It may indeed be a First World problem, but using a mouse or arrow key to scroll through blocks of computer text is a bit of a hassle – particularly for people lacking the use of their ams. That's why scientists from Germany's Saarland University and the German Research Center for Artificial Intelligence have developed a sort of teleprompter-like system, which automatically scrolls text at the rate that it's being read.
The system is based around a pair of commercially-available eye-tracking glasses, and software running on the computer.
Those glasses features two cameras – an infrared camera that faces towards the user, and another that faces out towards the screen. While the first camera tracks the user's eye movements and gaze direction, the other combines that information with a shot of their view of the screen, to determine what line of text they're currently reading.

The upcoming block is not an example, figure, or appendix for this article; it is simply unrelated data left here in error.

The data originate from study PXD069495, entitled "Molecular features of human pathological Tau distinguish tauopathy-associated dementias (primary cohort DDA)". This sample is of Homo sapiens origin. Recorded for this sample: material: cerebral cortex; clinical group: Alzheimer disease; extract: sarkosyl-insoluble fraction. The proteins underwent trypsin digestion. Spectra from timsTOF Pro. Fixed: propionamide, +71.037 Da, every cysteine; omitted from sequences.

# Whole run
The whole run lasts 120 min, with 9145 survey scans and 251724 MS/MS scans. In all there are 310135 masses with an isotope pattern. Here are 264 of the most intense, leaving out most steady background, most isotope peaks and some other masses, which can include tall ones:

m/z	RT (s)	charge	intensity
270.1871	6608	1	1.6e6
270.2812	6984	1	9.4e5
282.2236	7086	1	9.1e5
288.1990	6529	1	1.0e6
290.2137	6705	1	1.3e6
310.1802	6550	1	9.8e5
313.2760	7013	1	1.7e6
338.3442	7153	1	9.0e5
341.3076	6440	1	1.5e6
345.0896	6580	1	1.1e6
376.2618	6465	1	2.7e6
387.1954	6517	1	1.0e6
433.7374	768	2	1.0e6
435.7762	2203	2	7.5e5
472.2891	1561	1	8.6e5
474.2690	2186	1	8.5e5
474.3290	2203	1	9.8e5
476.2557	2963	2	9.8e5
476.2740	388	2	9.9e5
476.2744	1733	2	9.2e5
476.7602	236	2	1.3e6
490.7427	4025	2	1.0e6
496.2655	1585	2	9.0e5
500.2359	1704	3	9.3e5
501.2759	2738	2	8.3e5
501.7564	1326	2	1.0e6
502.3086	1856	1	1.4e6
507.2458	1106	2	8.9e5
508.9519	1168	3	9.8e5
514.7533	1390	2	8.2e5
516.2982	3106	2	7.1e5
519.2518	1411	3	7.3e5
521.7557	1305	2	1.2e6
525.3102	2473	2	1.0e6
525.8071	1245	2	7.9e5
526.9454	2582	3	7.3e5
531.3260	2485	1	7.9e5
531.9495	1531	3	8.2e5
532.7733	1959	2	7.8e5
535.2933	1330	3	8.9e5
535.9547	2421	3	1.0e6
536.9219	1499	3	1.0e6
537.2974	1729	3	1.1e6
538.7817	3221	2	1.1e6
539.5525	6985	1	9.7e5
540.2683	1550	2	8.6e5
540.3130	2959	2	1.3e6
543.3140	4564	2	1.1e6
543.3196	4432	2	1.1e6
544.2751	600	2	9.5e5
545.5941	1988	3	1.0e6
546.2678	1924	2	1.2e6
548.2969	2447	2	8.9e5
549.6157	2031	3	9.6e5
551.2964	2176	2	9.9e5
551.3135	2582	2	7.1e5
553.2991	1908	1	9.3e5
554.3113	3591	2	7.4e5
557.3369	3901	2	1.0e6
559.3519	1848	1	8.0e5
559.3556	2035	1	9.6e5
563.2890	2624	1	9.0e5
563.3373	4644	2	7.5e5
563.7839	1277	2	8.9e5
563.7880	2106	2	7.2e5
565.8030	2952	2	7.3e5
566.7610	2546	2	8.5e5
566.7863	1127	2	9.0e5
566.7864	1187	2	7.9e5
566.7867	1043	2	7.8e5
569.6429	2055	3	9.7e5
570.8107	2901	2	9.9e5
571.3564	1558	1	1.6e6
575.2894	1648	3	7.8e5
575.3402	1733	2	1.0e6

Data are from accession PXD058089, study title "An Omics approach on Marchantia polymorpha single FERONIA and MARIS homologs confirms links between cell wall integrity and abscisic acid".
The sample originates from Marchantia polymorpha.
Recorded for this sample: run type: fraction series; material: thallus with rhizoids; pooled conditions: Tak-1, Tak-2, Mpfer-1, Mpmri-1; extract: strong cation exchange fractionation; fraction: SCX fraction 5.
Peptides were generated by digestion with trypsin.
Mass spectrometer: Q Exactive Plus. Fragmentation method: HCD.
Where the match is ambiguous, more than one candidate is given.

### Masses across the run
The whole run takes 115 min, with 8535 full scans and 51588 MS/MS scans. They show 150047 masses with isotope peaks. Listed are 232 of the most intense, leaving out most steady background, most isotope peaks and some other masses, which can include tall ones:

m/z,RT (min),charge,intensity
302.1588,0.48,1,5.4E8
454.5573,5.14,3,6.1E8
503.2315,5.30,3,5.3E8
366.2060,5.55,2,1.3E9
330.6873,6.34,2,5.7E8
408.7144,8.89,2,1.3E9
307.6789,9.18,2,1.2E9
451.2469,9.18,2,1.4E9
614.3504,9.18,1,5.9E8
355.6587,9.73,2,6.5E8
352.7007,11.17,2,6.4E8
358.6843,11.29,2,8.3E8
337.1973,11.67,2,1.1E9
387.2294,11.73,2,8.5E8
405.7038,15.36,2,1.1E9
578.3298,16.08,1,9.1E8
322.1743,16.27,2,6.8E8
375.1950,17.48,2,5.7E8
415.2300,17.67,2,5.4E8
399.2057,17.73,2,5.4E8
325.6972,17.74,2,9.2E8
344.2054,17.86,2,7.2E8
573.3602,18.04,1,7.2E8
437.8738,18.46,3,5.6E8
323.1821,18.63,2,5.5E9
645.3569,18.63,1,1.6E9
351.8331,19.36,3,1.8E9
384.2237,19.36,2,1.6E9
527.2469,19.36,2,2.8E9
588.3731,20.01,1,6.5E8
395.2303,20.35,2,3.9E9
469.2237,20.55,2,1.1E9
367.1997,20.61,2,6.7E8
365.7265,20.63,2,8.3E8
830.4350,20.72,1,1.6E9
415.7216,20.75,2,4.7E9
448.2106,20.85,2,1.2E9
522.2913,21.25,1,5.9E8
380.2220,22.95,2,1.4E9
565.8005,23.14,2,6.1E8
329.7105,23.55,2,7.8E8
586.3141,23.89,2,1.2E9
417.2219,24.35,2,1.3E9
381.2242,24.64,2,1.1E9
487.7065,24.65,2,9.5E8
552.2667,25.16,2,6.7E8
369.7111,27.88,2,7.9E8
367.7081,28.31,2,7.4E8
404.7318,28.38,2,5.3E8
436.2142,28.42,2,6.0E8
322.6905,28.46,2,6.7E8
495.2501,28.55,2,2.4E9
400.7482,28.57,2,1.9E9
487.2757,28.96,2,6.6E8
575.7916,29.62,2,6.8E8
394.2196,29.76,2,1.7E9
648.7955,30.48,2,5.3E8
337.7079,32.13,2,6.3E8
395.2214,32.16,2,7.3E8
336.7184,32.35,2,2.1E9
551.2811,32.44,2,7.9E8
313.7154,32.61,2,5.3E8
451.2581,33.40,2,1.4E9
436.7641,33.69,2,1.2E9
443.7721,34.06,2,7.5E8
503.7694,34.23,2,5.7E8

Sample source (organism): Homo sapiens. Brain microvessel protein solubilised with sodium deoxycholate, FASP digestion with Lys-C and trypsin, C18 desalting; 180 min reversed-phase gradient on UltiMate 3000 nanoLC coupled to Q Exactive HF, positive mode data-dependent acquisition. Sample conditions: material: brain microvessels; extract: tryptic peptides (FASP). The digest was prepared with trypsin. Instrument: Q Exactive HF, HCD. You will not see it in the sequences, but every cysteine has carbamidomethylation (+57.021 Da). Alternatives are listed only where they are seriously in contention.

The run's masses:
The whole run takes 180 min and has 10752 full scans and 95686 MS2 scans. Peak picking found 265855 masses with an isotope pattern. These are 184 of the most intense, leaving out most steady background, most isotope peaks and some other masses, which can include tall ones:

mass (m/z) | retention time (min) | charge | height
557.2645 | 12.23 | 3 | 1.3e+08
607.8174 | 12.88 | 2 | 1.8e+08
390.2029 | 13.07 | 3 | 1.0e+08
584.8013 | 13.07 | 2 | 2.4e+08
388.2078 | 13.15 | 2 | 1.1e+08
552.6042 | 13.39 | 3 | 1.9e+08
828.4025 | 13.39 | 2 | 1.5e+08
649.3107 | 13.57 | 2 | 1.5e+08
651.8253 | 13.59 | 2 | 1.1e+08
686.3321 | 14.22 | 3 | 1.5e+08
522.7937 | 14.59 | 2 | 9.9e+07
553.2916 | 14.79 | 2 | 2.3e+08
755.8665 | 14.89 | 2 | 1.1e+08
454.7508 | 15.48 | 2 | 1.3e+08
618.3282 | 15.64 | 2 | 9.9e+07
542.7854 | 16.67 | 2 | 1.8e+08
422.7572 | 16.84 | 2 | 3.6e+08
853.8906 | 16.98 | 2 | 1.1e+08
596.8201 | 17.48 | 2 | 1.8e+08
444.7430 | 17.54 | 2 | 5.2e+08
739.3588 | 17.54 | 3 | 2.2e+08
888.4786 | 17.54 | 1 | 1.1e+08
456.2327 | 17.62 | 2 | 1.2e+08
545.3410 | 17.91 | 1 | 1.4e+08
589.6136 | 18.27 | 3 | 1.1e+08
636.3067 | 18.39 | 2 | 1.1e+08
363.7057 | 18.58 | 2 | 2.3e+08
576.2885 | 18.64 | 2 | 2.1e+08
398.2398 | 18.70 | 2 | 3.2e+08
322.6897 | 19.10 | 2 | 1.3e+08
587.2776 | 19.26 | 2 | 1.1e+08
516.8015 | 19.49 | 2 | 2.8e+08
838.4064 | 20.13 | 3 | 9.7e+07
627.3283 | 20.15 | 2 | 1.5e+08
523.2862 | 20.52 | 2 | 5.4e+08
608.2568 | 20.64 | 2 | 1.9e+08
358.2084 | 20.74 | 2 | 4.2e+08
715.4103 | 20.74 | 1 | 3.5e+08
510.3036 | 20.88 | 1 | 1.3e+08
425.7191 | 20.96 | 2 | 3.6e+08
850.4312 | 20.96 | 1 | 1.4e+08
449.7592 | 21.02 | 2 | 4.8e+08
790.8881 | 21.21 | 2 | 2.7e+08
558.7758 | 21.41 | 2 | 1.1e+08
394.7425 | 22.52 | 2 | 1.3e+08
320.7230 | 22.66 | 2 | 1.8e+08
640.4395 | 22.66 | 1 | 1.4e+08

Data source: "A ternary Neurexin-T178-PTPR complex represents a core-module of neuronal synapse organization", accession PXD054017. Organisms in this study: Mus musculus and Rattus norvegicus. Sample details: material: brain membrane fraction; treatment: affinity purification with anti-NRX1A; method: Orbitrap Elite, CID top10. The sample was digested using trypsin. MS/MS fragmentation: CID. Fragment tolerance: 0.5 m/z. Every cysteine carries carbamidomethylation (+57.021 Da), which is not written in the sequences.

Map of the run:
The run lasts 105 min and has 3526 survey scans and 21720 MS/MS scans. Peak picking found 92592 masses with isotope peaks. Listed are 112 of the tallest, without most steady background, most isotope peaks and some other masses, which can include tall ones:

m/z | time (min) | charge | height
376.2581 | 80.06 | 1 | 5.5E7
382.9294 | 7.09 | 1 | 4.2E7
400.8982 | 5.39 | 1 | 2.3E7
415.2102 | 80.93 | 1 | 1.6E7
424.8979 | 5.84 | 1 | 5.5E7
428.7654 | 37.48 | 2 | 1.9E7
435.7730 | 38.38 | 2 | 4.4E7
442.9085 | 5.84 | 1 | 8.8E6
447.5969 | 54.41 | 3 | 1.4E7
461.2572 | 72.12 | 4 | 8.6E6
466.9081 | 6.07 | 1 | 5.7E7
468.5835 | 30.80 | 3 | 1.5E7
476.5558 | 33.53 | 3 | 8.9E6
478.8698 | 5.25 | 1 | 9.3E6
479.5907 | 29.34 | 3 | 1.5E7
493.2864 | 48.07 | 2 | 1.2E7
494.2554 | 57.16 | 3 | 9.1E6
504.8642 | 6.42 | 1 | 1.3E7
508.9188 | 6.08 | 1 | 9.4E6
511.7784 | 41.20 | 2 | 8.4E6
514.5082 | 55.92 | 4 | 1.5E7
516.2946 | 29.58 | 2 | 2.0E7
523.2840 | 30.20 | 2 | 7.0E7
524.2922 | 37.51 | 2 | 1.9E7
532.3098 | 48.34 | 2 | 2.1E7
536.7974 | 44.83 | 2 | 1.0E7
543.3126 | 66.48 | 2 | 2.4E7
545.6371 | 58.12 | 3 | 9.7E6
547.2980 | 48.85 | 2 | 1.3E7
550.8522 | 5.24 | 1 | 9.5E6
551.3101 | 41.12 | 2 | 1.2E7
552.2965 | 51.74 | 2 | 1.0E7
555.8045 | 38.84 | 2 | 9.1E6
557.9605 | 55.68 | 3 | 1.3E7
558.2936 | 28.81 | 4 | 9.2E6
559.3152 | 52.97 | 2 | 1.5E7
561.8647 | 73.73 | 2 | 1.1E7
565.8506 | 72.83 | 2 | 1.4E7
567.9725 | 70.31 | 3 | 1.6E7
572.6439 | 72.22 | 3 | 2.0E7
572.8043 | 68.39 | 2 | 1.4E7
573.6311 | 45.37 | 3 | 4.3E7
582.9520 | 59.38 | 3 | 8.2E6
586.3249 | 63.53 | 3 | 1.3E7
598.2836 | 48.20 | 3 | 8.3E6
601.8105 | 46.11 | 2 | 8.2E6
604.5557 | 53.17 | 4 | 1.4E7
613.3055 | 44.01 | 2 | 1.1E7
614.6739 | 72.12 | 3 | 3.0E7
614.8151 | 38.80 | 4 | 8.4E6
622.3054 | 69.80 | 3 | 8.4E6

The software, in turn, scrolls the text in order to keep that line centered on the screen. Because the system works in real time, the scrolling speed will increase or decrease as the user reads faster or slower.
Currently, up to three people can use the system on one shared screen, each person viewing the text on their own dedicated window.
Although users must presently use the special eye-tracking glasses, the researchers hope that the technology could ultimately be built into more commonly-used electronic eyewear such as Google Glass.
Source: Saarland University (German)
Want a cleaner, faster loading and ad free reading experience?
Try New Atlas Plus. Learn more